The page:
– Ron Howard is such a historic figure himself, it’s hard to believe that “Genius,” the Albert Einstein miniseries that premieres on Tuesday, marks his debut as a director for scripted television.

But if any subject was going to lure the former “Happy Days” star to return to his roots, it’d be a cool-a-mundo scientist.

In the first of 10 episodes (Howard directed only the first hour), any illusions about Einstein as an egghead are quickly superseded by the vision of him as a more resilient Holden Caulfield, defying schoolteachers, cycling across cobblestone streets, making love in an open field. The classic photo of Einstein sticking out his tongue will now seem entirely appropriate.

“There’s a kind of deep-rooted Yiddish spirit and level of wit to him,” said Geoffrey Rush, who plays Einstein from his 40s to his 70s. “When you look at footage of when he first went to America and got off the boat, you see that within seconds he’d have a group of newfound friends or reporters cackling around him. As I was reading the script, I could hear Groucho Marx delivering the lines.”

Rush has a talent for cracking the shell of eggheads, earning an Academy Award as a brilliant but disturbed pianist in 1997’s “Shine.” So does Howard. His big Oscar night came in 2001, when best picture honors went to “A Beautiful Mind,” about a mathematician.

“We talked a lot about pressure,” said Howard, who may feel some heat himself after a string of big-screen flops with producing partner Brian Grazer. “I think the suspense [in the series] comes from the fact that in retrospect, we came very close to not benefiting from Albert Einstein. Sometimes it was his own doings, his own foibles. But very often it was society — an old, rigid way of thinking, or plain bigotry.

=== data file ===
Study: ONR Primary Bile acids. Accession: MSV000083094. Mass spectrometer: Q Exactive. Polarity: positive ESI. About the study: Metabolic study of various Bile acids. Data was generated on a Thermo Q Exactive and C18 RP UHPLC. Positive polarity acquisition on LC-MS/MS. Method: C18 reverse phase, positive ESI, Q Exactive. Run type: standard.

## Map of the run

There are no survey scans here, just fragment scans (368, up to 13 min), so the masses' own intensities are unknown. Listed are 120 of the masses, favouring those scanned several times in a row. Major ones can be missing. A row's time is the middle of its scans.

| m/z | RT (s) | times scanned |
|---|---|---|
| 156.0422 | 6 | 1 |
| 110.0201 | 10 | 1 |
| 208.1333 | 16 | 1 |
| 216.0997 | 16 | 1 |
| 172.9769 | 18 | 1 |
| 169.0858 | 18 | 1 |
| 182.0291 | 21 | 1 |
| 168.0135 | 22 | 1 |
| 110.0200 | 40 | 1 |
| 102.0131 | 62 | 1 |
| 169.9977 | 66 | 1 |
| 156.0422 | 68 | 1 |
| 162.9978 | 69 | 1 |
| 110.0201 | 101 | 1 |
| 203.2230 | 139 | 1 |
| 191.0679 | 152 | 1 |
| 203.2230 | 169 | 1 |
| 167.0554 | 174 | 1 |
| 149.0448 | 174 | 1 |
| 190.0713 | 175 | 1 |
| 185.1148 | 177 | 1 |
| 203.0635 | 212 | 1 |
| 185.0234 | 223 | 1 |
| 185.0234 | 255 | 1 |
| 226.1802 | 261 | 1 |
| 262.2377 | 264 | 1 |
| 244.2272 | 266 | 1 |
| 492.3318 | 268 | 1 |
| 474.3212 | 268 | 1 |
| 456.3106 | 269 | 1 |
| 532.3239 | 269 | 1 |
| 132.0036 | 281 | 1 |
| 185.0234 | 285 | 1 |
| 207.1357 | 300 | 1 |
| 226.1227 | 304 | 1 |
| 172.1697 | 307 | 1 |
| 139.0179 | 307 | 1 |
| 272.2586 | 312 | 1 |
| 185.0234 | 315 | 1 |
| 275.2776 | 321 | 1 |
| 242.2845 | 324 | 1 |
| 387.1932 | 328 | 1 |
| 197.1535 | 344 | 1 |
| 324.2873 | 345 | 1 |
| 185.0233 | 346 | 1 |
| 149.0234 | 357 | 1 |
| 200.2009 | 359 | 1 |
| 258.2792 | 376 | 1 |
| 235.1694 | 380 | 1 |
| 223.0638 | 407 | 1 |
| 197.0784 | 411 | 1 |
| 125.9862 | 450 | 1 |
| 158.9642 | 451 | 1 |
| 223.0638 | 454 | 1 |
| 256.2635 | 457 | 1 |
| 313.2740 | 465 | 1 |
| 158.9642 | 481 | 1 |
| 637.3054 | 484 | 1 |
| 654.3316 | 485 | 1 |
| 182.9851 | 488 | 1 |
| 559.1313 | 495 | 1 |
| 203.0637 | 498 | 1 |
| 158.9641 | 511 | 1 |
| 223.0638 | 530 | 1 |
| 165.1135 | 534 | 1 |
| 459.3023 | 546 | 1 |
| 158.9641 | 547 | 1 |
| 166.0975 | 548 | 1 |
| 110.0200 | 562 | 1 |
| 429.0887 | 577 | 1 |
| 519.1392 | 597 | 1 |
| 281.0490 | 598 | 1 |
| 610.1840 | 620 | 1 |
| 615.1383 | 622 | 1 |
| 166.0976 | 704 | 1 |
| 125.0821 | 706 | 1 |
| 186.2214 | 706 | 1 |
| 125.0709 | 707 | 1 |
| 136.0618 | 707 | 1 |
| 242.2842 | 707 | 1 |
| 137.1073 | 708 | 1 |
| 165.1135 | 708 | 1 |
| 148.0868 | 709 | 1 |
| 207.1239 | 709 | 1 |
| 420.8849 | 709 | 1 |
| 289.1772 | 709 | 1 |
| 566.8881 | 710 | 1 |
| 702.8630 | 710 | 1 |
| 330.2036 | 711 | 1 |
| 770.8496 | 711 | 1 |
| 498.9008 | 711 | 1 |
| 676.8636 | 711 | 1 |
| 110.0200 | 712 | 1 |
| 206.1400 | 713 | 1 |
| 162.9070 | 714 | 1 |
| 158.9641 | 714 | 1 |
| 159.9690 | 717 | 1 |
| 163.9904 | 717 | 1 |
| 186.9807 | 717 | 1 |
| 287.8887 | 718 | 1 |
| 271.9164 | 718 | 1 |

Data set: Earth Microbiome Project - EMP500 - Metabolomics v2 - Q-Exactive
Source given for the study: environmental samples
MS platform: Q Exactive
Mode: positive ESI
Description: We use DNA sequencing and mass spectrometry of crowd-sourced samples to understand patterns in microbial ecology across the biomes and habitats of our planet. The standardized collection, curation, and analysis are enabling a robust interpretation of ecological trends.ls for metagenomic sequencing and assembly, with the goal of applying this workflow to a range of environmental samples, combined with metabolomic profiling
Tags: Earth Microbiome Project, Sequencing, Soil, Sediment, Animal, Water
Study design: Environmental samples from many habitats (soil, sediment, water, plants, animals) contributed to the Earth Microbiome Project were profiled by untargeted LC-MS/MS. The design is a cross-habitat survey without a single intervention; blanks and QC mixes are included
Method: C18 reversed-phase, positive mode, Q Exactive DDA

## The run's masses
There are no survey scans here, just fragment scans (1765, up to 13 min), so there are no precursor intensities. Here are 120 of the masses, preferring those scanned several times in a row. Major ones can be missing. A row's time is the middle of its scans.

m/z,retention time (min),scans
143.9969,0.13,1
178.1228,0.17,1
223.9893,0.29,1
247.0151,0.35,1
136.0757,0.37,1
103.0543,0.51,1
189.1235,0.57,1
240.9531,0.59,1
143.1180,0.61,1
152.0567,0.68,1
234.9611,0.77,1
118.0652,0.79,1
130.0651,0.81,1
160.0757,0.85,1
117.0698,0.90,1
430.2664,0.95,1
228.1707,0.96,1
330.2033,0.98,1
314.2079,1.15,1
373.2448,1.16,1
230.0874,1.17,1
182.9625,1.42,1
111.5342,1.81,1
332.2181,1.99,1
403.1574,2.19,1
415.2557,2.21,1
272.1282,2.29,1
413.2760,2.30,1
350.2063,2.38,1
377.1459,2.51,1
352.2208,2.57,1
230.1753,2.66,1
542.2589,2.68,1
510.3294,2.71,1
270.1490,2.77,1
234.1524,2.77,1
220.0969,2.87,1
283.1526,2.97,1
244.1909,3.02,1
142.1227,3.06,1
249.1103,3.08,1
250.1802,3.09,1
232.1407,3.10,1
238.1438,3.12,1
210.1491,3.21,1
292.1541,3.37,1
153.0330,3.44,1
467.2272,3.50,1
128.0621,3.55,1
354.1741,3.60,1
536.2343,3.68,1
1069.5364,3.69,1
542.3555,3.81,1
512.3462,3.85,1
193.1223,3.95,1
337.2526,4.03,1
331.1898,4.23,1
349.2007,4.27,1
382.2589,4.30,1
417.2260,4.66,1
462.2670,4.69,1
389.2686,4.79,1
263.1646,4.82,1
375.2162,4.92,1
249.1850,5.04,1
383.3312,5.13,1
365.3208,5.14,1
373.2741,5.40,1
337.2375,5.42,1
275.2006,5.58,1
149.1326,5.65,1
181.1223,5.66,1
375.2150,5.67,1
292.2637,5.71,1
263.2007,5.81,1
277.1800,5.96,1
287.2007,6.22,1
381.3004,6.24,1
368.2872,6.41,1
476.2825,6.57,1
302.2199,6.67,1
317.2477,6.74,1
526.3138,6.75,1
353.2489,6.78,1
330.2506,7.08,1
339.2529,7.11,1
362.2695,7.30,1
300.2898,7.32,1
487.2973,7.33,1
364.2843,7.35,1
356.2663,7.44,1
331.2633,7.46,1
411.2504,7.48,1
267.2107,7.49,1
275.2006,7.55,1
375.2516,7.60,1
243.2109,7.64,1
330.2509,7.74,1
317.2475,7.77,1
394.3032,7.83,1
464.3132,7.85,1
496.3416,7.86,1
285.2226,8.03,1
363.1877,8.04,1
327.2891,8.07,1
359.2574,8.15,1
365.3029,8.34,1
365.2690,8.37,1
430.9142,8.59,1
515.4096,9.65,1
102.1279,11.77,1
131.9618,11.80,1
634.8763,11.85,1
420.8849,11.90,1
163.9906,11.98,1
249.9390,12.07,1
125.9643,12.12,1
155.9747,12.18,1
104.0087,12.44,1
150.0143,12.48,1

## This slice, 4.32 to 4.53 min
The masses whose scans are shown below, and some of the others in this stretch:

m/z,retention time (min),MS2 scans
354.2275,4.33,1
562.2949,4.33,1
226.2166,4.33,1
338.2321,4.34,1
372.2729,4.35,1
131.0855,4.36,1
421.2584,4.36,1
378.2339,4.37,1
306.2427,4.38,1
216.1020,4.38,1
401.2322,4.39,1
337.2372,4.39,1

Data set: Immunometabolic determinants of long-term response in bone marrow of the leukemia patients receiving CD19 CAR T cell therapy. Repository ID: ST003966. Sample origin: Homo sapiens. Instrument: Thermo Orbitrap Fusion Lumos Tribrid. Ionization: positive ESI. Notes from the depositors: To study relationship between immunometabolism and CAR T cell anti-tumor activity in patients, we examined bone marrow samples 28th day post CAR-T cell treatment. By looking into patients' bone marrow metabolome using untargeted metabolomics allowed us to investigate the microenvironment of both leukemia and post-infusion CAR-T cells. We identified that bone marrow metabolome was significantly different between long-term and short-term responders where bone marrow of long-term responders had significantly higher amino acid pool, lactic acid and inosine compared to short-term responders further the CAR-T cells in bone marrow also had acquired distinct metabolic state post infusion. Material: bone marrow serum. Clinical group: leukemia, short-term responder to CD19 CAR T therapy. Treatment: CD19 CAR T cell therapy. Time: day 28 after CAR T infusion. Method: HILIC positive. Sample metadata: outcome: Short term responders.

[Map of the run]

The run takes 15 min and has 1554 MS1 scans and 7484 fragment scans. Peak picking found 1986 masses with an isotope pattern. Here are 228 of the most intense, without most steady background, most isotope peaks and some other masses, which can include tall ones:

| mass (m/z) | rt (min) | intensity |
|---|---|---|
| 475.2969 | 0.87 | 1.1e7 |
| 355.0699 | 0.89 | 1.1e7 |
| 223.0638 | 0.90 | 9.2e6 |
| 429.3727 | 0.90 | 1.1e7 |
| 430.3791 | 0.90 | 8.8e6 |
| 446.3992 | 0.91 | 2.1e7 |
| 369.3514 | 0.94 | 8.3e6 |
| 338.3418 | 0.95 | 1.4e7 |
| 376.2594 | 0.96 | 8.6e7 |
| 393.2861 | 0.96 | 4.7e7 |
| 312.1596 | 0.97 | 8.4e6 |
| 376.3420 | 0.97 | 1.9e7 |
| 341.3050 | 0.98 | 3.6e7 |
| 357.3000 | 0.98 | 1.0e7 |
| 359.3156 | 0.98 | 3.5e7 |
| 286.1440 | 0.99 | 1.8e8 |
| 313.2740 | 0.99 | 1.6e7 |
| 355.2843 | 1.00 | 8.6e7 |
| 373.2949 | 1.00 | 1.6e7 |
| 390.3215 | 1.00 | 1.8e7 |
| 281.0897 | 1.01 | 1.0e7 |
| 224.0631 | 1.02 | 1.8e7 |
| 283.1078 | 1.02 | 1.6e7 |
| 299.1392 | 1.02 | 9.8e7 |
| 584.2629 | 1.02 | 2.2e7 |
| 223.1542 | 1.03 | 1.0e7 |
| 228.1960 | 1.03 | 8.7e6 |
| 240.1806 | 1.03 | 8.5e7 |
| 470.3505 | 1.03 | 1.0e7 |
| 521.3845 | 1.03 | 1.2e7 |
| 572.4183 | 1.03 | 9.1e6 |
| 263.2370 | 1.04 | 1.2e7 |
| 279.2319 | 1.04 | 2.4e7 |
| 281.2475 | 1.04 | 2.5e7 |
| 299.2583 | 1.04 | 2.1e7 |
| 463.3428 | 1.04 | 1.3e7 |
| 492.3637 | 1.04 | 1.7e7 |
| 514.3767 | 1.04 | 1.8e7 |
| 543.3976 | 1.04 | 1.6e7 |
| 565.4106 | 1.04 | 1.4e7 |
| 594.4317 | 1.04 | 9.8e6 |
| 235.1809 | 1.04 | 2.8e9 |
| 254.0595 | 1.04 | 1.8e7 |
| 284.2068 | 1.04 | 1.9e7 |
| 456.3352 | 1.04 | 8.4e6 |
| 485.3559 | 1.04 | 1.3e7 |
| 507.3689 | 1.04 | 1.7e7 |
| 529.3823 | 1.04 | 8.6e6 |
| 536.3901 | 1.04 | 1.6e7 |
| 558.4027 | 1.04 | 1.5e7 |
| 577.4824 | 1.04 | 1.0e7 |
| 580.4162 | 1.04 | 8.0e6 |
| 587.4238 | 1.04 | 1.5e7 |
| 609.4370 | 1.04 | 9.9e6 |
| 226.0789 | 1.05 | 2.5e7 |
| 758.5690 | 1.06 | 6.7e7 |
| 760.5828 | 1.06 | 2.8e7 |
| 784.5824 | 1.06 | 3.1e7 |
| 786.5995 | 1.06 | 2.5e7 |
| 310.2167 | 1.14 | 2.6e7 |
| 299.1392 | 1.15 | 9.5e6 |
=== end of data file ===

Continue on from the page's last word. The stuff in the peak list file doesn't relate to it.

“Going all the way back to ‘Apollo 13,’ Brian and I have found that honest portrayals of these fascinating characters, including scientists, mathematicians and people like that, offer a lot of human drama, both emotional and sometimes physical.”

Other filmmakers seem to have been scared off by the challenge. Despite Einstein’s legacy — Time magazine named him Person of the Century in 1999 — few respectable films have put him front and center. “Young Einstein,” the 1988 comedy starring Yahoo Serious, is not one of them.

“I had to quickly try and forget as much of that as possible,” said Johnny Flynn, who plays the physicist in his younger years. He and Rush lead a cast that includes a couple of Minnesotans, Vincent Kartheiser as a U.S. diplomat in Berlin and T.R. Knight as J. Edgar Hoover.

Despite the obstacles — how do you bring up the theory of relativity without intimidating viewers? — Grazer has been circling some kind of Einstein project for years. Doing research for his 2015 book “A Curious Mind: The Secret to a Bigger Life” strengthened his resolve.

“I think the driving mystery of Einstein’s life and the failures he encountered will be quite relatable to kids,” Grazer said. “Ultimately this will become kind of an aspirational piece.”

Viewers of all ages can agree that Howard and Grazer did at least one thing right. They didn’t cast Yahoo Serious.